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Does Your Portfolio Need a Passport?

Woman on tablet device in airport terminal

Political risks are rising around the world, but we think savvy investors can benefit by looking beyond the worries and adding international equity investments as a portion of their well-diversified portfolios.

Look at more than headlines

Today’s headlines range from quite severe – such as North Korea’s belligerence, terrorist attacks and Middle East military conflicts – to modestly disruptive, including European elections and Brexit (the British exit from the European Union). That long list of concerns may make it difficult to see the signs of better global economic growth and brighter prospects in many countries.

Synchronized global rebound

After several disappointing years, world economic growth is accelerating:

  • The Organisation for Economic Co-operation and Development expects global economic growth to improve to 3.3% in 2017 and 3.4% in 2018.
  • Manufacturing has picked up worldwide since mid-2016.
  • Concerns about deflation in Europe and Japan have diminished as prices have started to rise, although inflation rates remain quite low.
  • Expansionary policies continue, including higher government spending and asset purchases by the European Central Bank and the Bank of Japan.
  • Emerging markets, led by China, continue to grow more quickly than developed economies.

Since the end of the financial crisis in 2009, global growth occasionally started to accelerate but then faltered. This time, however, recent indicators have continued to improve, a bright sign for future economic growth.

Can international stocks continue to outperform?

Between 2000 and 2014, international developed-market stocks and U.S. large-cap stocks tracked each other fairly closely, as the chart shows. But in four of the past five years, international stocks lagged and fell behind. Performance leadership has rotated in the past, and international equities outperformed following past times when they’ve lagged. That rotation may have started in the first quarter of 2017, when returns on international developed-market stocks were 7.2%, exceeding the 6.1% return on the S&P 500.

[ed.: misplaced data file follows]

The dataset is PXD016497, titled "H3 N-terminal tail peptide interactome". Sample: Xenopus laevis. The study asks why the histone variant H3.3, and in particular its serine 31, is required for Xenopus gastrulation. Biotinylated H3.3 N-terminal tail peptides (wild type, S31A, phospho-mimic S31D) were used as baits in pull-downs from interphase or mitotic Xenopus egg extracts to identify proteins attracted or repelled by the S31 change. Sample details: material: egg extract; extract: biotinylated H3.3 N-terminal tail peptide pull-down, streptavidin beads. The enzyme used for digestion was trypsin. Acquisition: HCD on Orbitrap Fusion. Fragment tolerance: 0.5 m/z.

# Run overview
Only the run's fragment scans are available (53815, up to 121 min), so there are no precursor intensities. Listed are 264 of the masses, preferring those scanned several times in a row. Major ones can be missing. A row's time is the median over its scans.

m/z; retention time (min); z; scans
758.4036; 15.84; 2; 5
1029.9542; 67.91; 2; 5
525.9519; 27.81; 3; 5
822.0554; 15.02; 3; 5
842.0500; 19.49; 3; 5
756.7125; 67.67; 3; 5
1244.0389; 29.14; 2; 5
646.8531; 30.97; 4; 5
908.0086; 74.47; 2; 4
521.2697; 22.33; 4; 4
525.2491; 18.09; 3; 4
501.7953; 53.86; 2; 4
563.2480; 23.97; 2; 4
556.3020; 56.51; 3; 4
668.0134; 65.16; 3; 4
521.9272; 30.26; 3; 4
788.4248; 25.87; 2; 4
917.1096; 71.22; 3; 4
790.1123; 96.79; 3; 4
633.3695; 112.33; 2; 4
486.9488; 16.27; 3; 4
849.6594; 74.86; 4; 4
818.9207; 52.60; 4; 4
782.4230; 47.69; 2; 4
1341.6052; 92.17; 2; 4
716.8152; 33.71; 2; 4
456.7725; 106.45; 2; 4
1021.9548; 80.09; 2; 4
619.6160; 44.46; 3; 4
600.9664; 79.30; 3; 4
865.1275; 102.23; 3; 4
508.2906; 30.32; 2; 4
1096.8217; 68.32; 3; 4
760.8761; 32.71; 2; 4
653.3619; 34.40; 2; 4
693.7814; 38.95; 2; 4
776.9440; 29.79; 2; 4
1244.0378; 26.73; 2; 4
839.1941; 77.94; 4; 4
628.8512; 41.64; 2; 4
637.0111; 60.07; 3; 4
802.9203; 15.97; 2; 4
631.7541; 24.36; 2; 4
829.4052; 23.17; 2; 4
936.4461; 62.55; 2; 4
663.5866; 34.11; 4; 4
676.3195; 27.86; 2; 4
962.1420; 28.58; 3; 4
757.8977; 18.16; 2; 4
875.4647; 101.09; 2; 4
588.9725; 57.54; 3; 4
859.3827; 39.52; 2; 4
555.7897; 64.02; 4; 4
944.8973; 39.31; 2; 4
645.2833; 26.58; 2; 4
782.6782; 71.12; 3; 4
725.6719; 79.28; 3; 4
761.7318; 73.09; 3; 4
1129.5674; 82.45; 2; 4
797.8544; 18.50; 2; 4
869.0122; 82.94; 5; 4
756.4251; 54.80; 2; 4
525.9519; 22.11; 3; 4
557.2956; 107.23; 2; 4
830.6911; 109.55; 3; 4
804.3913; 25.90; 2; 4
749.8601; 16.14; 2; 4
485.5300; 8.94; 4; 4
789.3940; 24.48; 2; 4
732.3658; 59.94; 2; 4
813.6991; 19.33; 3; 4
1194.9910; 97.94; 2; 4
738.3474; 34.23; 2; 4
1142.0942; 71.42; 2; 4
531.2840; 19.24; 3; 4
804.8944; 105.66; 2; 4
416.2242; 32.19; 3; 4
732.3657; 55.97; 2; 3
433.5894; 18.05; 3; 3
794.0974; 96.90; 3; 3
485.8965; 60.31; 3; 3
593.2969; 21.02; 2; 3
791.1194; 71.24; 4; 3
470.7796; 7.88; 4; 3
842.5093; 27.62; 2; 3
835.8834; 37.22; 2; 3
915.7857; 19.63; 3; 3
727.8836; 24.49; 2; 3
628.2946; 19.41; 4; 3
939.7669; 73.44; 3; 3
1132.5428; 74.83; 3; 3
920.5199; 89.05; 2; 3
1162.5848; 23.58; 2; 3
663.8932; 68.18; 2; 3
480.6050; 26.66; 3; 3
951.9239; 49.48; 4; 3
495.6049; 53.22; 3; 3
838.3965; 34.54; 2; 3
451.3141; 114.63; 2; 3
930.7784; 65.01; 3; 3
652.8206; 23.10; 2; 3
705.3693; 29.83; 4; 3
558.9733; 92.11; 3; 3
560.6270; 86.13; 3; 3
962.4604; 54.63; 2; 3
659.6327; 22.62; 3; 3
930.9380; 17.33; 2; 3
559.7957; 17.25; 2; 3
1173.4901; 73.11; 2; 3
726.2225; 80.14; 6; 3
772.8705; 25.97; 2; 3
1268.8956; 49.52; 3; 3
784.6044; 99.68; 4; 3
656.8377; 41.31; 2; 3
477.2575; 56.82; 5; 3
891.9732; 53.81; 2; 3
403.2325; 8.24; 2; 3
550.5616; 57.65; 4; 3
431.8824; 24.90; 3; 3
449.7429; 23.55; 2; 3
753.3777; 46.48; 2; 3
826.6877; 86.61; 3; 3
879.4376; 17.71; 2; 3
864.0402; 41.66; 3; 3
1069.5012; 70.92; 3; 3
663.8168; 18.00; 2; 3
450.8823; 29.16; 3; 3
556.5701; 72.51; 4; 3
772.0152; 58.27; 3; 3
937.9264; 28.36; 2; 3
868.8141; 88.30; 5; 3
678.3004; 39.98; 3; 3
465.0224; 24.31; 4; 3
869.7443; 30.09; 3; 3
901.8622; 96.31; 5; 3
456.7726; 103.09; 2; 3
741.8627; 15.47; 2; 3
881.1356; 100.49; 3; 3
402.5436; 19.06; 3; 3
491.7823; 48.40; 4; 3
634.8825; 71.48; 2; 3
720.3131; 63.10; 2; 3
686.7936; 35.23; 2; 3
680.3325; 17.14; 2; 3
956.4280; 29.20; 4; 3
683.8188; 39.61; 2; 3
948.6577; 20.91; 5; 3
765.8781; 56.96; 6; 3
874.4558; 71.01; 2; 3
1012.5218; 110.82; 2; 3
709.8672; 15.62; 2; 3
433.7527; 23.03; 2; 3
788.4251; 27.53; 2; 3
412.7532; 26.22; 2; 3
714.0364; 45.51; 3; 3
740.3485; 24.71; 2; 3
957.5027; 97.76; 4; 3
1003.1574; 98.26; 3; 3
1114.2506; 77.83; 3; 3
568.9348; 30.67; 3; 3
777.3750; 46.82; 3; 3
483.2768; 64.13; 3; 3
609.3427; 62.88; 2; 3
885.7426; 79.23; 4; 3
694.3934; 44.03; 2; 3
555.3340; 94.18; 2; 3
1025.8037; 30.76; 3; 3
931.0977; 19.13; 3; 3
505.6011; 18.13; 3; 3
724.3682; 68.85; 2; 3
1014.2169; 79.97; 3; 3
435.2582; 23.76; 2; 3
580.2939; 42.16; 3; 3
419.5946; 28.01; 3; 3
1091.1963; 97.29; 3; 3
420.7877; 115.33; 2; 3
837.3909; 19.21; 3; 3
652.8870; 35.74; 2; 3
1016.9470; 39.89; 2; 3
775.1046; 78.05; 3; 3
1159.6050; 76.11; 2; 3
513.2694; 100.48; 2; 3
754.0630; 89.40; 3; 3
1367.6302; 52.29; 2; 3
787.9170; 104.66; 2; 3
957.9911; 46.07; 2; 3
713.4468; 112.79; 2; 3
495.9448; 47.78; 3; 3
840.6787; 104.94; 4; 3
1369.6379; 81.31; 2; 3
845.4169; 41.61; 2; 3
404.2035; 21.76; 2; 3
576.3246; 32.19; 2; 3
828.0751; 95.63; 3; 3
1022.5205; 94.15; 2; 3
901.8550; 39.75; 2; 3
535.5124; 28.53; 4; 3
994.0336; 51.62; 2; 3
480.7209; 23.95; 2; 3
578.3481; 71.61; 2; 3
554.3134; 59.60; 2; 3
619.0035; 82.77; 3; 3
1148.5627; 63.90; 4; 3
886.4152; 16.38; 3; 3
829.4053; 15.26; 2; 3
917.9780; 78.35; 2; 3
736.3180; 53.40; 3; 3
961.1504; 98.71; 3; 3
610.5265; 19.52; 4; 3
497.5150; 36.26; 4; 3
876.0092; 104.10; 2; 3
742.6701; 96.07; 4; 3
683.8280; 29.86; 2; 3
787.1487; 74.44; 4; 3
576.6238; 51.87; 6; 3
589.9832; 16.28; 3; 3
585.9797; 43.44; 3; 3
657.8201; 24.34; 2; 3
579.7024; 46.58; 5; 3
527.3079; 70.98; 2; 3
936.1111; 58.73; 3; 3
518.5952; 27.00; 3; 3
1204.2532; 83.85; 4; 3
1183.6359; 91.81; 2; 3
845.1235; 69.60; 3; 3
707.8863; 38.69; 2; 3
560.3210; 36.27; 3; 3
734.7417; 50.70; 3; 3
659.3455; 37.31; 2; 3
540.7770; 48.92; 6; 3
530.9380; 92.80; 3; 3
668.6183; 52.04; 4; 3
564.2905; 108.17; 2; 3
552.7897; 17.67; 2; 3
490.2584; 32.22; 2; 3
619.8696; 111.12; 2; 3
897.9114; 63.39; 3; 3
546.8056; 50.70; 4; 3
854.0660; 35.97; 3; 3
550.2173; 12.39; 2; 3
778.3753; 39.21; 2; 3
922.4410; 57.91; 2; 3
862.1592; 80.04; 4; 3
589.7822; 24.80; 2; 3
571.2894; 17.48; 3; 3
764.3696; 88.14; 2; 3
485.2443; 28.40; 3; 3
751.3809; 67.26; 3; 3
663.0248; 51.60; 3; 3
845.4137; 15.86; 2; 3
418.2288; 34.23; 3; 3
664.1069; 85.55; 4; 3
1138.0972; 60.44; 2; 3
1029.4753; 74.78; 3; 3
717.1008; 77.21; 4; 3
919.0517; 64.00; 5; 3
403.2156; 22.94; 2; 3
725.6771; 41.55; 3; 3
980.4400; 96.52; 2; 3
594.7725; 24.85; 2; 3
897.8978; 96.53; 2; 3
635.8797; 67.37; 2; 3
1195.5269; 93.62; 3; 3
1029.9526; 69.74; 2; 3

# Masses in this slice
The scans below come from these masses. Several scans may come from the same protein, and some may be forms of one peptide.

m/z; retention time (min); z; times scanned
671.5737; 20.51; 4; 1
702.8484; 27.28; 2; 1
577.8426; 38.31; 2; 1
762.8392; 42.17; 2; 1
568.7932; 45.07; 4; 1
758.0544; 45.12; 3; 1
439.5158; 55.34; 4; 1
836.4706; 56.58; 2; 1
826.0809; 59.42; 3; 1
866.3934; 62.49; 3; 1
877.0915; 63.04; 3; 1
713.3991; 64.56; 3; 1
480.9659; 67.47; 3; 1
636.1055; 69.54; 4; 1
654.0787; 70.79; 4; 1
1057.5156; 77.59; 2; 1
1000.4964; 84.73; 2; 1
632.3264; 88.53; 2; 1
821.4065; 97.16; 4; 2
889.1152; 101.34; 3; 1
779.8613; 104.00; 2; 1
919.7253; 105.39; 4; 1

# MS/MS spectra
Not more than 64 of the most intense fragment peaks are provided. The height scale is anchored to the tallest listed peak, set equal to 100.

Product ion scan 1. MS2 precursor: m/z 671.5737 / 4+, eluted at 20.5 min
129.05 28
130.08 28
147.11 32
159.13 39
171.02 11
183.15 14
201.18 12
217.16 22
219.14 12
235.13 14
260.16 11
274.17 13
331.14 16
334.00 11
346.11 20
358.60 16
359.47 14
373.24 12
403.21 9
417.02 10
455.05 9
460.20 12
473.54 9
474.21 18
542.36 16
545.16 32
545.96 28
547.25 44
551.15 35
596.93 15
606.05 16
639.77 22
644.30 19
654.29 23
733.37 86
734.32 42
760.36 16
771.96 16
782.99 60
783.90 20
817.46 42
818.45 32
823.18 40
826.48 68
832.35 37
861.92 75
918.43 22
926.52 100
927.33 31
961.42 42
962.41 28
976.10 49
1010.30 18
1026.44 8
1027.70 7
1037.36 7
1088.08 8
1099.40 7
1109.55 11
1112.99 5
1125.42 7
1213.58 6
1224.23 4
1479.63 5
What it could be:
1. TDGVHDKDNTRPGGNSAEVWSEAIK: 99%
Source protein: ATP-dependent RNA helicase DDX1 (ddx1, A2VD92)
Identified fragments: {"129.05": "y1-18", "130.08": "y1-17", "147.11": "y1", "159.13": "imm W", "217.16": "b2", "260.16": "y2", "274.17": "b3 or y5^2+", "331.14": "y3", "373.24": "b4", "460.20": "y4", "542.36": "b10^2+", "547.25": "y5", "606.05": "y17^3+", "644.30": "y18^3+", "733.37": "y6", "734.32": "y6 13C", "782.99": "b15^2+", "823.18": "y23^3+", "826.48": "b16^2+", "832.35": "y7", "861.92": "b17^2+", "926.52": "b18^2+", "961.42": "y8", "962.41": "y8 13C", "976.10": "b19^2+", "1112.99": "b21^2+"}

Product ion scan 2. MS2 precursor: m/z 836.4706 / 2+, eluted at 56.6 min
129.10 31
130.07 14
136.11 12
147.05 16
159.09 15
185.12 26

Is the tide turning?

International Stocks Outperformed U.S. Stocks in the First Quarter of 2017

tide-turning-chart

Source: Morningstar Direct, 4/30/2017. U.S. Large-cap Stocks represented by the S&P 500 Index. International Developed-market Stocks represented by the MSCI EAFE NR Index. Indexes are unmanaged and are not available for direct investment. Past performance is not a guarantee of future results.

Why consider international stocks?

In addition to the first quarter’s better performance, we think international developed-market stocks continue to look more attractive than U.S. large-cap stocks due to their:

  • Higher dividend yields
  • Better expected earnings growth rates
  • Lower valuations based on price-to-earnings ratios

These better fundamentals also support our expectations for higher long-term rates of return on international equity investments. As a result, we recommend adding international equity investments if appropriate. 

We think the opportunities are more attractive in developed markets than emerging-market equity investments but recommend owning both. Keep in mind, there are special risks inherent to international investing, including those related to currency fluctuations and foreign political and economic events.

A clearer view of the future

Near-term forecasts tend to be wrong, and the future rarely looks like the recent past. That’s especially important when comparing Europe and the U.S., since Europe recovered from the Great Recession much more slowly than the U.S. Some investors may not be considering attractive global opportunities due to Europe’s very prolonged, halting recovery; slow Japanese growth; and recent political headlines.

Adding international equity investments to your portfolio can help you stay prepared for a wide variety of possibilities. And they can increase the chances of positive returns over time because they don’t always move in lockstep with U.S. investments. For a clearer view of the future, keep a long-term perspective – longer-term trends can be easier to spot than short-term moves. And broaden your investment horizon by adding international equity investments that are appropriate for your goals and look well-positioned to benefit from an improving world.

Important information:

Investing in equities involves risks. The value of your shares will fluctuate, and you may lose principal.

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